Senator BROWN - I am. referring to conservative financial humbug. I realize that there are what may be termed the earnest and sincere humbugs, those who actually believe the false doctrines which they preach. I am speaking kindly of the honorable senator. I have listened to such financial humbug from honorable senators on the other side of the chamber for many years. As the result, of this war a new order has been set up in the world based on the capacity of the nation to organize itself as an economic unit in order that its people may produce all that is -essential for mili tary and economic purposes. The Labour party has to deal with the realities of the situation. It is placed in the unfortunate position qf having to remedy the mistakes of the past; but whilst it has to work within the ambit of the financial system it 13 compelled to deal with the invalid and. oldage pensioners in the manner prescribed in the bill now before us. We are trying by this bill to reform and improve their lot. As time progresses this or some other Government will be compelled to set aside the financial system as we understand it to-day and organize the community on a real economic foundation which will enable every man to be placed in employment so that he may become a producer for the common good of the nation. If, as has been tritely said by Senator Darcey so many times, it is possible economically to do the decent thing by our invalid and old-age pensioners then we shall make it possible under a new financial system. Is not that plain? Those of us who look a little ahead realize that it is possible in Australia to-day to give to every man and woman over 60 years of age a modicum of comfort which expressed in financial terms is valued at, more than 25s. a week.

Senator Herbert Hays - That was tried in Paraguay.

Senator BROWN - Thirty years ago, when I was a young boy, I joined the Social Democratic Federation of Great Britain. At my first meeting I listened to an inspiring address by a man of high intelligence and wonderful oratorical ability, Mr. H. M. Hyndman, the leader of the SocialDemocratic Federation. At question time, when Mr. Hyndman was trying to show the need for national organization for the benefit of the whole of the people, a member of the audience at the back of the hall said, " Oh ! They tried that in Paraguay ". Mr. Hyndman pointed out to him that we were dealing hot with the matter of a few people going to South America and forming a colony on certain theoretical lines, but of the nation and the empire as an economic whole. It is utterly beside the point and most futile and foolish for any honorable senator who aspires to be recognized as an intelligent human being to endeavour to floor me by saying, " Oh, that was tried in Paraguay ".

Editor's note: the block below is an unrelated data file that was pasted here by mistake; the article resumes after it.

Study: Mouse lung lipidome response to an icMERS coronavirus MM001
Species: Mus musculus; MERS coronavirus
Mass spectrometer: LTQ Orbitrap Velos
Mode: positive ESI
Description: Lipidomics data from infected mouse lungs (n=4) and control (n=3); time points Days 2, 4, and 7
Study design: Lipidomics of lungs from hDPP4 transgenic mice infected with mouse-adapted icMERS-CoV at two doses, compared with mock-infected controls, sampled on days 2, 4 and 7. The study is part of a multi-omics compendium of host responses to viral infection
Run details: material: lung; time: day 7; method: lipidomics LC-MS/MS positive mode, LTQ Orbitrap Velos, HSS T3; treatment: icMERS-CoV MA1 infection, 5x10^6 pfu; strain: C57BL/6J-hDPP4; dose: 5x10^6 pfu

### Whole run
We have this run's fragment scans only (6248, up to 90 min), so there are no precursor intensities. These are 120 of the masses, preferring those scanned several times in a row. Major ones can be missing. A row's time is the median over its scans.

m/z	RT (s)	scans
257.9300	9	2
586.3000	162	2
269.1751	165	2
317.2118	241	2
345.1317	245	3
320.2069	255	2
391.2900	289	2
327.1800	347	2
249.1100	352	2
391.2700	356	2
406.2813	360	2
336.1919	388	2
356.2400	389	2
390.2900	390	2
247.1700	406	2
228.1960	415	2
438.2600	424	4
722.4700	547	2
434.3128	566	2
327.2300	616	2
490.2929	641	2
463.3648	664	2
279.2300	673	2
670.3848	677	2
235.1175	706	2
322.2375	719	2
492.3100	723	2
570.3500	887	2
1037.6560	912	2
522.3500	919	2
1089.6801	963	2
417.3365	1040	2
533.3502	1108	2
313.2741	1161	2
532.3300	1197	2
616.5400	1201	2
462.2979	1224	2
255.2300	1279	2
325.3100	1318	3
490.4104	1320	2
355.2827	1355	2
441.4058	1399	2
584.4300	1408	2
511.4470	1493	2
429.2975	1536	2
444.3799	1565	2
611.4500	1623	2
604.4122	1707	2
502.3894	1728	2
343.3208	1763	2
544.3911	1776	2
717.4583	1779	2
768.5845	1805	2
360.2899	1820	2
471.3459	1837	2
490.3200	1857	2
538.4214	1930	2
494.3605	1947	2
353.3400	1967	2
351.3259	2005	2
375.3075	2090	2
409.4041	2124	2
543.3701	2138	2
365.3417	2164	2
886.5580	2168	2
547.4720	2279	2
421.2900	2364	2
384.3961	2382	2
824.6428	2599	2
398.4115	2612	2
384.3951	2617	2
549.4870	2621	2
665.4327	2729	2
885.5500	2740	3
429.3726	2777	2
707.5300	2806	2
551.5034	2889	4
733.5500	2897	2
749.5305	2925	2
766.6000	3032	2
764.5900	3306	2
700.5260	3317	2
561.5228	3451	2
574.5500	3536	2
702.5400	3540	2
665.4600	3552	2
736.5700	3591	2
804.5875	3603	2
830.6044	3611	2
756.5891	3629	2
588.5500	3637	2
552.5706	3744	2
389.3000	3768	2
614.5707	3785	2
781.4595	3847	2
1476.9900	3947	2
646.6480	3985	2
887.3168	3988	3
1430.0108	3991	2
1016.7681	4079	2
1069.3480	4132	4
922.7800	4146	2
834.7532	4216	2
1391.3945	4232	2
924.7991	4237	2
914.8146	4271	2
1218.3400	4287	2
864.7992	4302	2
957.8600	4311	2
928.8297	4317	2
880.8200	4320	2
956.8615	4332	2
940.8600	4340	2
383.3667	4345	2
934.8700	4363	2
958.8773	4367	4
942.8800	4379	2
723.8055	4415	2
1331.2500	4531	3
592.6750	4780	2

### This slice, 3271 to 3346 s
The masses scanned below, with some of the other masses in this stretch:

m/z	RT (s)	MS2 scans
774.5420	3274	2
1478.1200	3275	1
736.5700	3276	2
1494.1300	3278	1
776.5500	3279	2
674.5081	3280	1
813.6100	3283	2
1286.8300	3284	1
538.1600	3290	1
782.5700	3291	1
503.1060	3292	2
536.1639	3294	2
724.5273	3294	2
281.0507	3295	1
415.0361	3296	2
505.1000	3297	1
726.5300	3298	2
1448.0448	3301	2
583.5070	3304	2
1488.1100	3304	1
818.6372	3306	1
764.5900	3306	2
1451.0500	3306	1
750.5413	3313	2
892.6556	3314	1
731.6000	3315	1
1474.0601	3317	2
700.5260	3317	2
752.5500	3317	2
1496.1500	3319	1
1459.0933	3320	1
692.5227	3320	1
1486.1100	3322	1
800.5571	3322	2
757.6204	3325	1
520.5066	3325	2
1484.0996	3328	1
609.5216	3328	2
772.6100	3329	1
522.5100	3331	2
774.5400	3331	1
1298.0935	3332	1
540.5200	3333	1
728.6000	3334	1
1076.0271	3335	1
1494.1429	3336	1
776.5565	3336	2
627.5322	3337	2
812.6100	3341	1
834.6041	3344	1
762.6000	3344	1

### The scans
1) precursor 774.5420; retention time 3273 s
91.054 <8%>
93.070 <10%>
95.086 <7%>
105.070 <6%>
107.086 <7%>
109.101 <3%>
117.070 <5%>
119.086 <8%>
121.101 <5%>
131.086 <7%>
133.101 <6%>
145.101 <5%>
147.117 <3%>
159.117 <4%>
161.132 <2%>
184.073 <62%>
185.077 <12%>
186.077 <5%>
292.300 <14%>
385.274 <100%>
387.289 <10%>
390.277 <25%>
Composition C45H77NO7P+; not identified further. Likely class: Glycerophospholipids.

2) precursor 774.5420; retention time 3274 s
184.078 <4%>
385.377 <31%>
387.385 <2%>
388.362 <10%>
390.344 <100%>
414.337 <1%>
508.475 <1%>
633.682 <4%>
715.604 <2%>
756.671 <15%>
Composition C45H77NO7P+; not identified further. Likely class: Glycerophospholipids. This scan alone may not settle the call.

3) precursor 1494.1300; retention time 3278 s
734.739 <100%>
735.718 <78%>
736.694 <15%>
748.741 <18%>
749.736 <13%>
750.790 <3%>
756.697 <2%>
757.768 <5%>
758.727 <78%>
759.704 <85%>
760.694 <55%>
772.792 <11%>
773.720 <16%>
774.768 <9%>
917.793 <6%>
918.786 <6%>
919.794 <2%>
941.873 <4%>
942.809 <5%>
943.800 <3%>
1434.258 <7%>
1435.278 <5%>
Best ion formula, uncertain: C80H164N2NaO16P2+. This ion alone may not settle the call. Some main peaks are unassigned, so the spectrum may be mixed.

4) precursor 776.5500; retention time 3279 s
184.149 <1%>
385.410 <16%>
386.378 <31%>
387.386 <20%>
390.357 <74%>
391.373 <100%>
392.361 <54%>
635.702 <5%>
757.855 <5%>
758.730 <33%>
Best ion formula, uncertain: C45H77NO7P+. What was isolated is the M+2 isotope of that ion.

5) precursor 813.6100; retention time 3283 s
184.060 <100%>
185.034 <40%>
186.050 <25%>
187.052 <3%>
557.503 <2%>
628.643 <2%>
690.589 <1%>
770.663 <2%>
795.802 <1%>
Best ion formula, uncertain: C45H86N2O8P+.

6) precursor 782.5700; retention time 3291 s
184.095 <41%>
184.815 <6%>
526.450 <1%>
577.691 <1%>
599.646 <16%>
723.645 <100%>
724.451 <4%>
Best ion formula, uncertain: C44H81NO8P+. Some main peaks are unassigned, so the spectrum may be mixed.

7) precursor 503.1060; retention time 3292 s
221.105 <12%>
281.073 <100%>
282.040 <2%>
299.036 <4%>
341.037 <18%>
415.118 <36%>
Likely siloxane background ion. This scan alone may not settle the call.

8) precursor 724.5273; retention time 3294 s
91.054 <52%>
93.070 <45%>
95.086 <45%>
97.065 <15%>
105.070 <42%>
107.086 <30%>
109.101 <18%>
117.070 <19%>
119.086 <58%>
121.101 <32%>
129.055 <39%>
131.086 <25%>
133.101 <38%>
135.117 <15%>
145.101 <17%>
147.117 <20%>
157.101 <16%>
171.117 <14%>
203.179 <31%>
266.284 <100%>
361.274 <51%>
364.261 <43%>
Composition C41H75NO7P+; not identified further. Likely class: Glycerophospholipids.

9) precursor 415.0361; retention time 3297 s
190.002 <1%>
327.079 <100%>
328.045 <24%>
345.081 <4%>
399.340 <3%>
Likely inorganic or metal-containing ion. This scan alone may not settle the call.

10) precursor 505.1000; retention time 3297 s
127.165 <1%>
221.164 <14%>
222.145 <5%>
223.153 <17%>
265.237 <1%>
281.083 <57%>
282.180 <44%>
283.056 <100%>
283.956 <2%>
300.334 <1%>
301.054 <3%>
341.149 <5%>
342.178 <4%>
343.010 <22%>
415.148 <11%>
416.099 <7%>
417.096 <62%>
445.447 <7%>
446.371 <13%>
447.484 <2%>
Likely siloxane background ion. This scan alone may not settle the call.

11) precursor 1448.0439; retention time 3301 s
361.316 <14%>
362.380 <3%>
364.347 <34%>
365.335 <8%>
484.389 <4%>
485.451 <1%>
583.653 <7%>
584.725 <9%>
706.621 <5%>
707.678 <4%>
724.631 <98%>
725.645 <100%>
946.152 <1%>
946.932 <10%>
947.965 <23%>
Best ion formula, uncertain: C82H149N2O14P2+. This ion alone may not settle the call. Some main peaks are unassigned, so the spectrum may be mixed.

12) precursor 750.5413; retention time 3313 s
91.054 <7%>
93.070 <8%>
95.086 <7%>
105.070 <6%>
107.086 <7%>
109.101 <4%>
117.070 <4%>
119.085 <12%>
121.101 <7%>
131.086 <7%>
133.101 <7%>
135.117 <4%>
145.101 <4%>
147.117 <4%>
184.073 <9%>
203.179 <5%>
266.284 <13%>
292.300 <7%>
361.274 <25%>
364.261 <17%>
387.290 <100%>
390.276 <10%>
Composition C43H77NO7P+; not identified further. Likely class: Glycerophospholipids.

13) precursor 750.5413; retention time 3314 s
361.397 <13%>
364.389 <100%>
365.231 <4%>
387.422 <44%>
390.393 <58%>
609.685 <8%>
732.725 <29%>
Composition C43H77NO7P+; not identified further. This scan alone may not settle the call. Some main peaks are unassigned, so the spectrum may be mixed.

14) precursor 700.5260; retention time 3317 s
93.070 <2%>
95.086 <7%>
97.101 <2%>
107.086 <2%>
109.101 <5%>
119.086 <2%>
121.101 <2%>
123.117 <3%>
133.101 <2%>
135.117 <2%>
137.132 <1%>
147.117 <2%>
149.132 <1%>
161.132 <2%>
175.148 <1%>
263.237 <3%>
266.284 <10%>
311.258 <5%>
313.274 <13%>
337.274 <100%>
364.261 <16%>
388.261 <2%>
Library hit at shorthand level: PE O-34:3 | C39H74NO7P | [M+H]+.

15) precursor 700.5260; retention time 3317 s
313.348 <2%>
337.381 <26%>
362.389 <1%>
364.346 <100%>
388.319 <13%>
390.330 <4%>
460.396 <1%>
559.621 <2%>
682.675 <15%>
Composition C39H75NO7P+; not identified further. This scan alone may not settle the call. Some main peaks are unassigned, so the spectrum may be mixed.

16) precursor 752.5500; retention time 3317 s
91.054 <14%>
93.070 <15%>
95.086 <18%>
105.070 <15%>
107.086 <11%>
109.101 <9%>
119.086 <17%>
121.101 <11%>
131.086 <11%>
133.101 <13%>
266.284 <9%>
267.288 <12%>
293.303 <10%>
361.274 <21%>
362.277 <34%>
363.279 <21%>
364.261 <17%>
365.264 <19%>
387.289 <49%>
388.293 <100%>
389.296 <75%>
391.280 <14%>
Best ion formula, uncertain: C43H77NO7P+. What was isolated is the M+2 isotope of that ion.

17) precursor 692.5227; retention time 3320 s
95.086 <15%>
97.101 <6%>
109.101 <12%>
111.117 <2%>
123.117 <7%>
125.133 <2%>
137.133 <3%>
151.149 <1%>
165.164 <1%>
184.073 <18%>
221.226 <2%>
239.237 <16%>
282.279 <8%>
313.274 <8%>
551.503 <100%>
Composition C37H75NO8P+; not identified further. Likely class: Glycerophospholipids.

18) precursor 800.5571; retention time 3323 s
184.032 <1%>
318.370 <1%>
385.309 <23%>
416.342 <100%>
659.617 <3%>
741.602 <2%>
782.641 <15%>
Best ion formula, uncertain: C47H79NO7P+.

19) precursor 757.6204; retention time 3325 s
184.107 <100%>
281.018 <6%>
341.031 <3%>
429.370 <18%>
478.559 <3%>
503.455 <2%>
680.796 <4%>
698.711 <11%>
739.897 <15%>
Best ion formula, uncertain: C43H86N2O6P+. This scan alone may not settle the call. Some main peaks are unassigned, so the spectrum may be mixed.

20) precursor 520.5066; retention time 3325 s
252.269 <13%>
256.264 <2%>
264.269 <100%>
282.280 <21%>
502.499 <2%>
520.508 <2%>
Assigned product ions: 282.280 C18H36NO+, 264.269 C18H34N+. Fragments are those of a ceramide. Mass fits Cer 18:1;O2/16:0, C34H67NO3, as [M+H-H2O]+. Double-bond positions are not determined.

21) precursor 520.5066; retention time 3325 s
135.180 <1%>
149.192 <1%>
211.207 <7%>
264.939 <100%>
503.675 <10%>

In Germany there is a form of national socialism which we do not like and which we do not want to be imposed on the world. Under that form of government the individual is crushed, individuality is stamped out, and the State is paramount. The German people, however, because of their knowledge of finance and of real economics have been able to organize their nation to the highest peak of efficiency ever known in the history of mankind. As the result of the financial system being forced to be the servant of the nation, Germany to-day is an enemy we cannot afford to despise. Let us take a lesson from that country and, through our democratic machinery, let us see to it that as the Parliament of thiscountry we do our best for our invalid and aged people, even in time of war. If we do that we shall live to be called the blessed. Ihave no ill-will towards honorable senators opposite. I haverecognized the stupidity of some of their remarks; but, at the same time, 'I realize that they have been' bred in a' certain environment, and are affected byreason of that fact just as we are affected by our environment. However, the fact remains that invalid and old-age pensions are the direct result of the efforts of intelligent and honest Labour men who have fought for them. Those pensions have been secured as the resultof the activities of men and women who have been prepared to risk economic ostracism and even gaol itself. Those facts cannot be disputed. All of the. shrewd words ofhonorable senators opposite, and all of the quotations they have made from Hansard, cannot gainsay the fact that, whilst conservatism is a strong force in all countries, the reformers generally have arisen from the lower sections of society which are represented in this country by the present Government.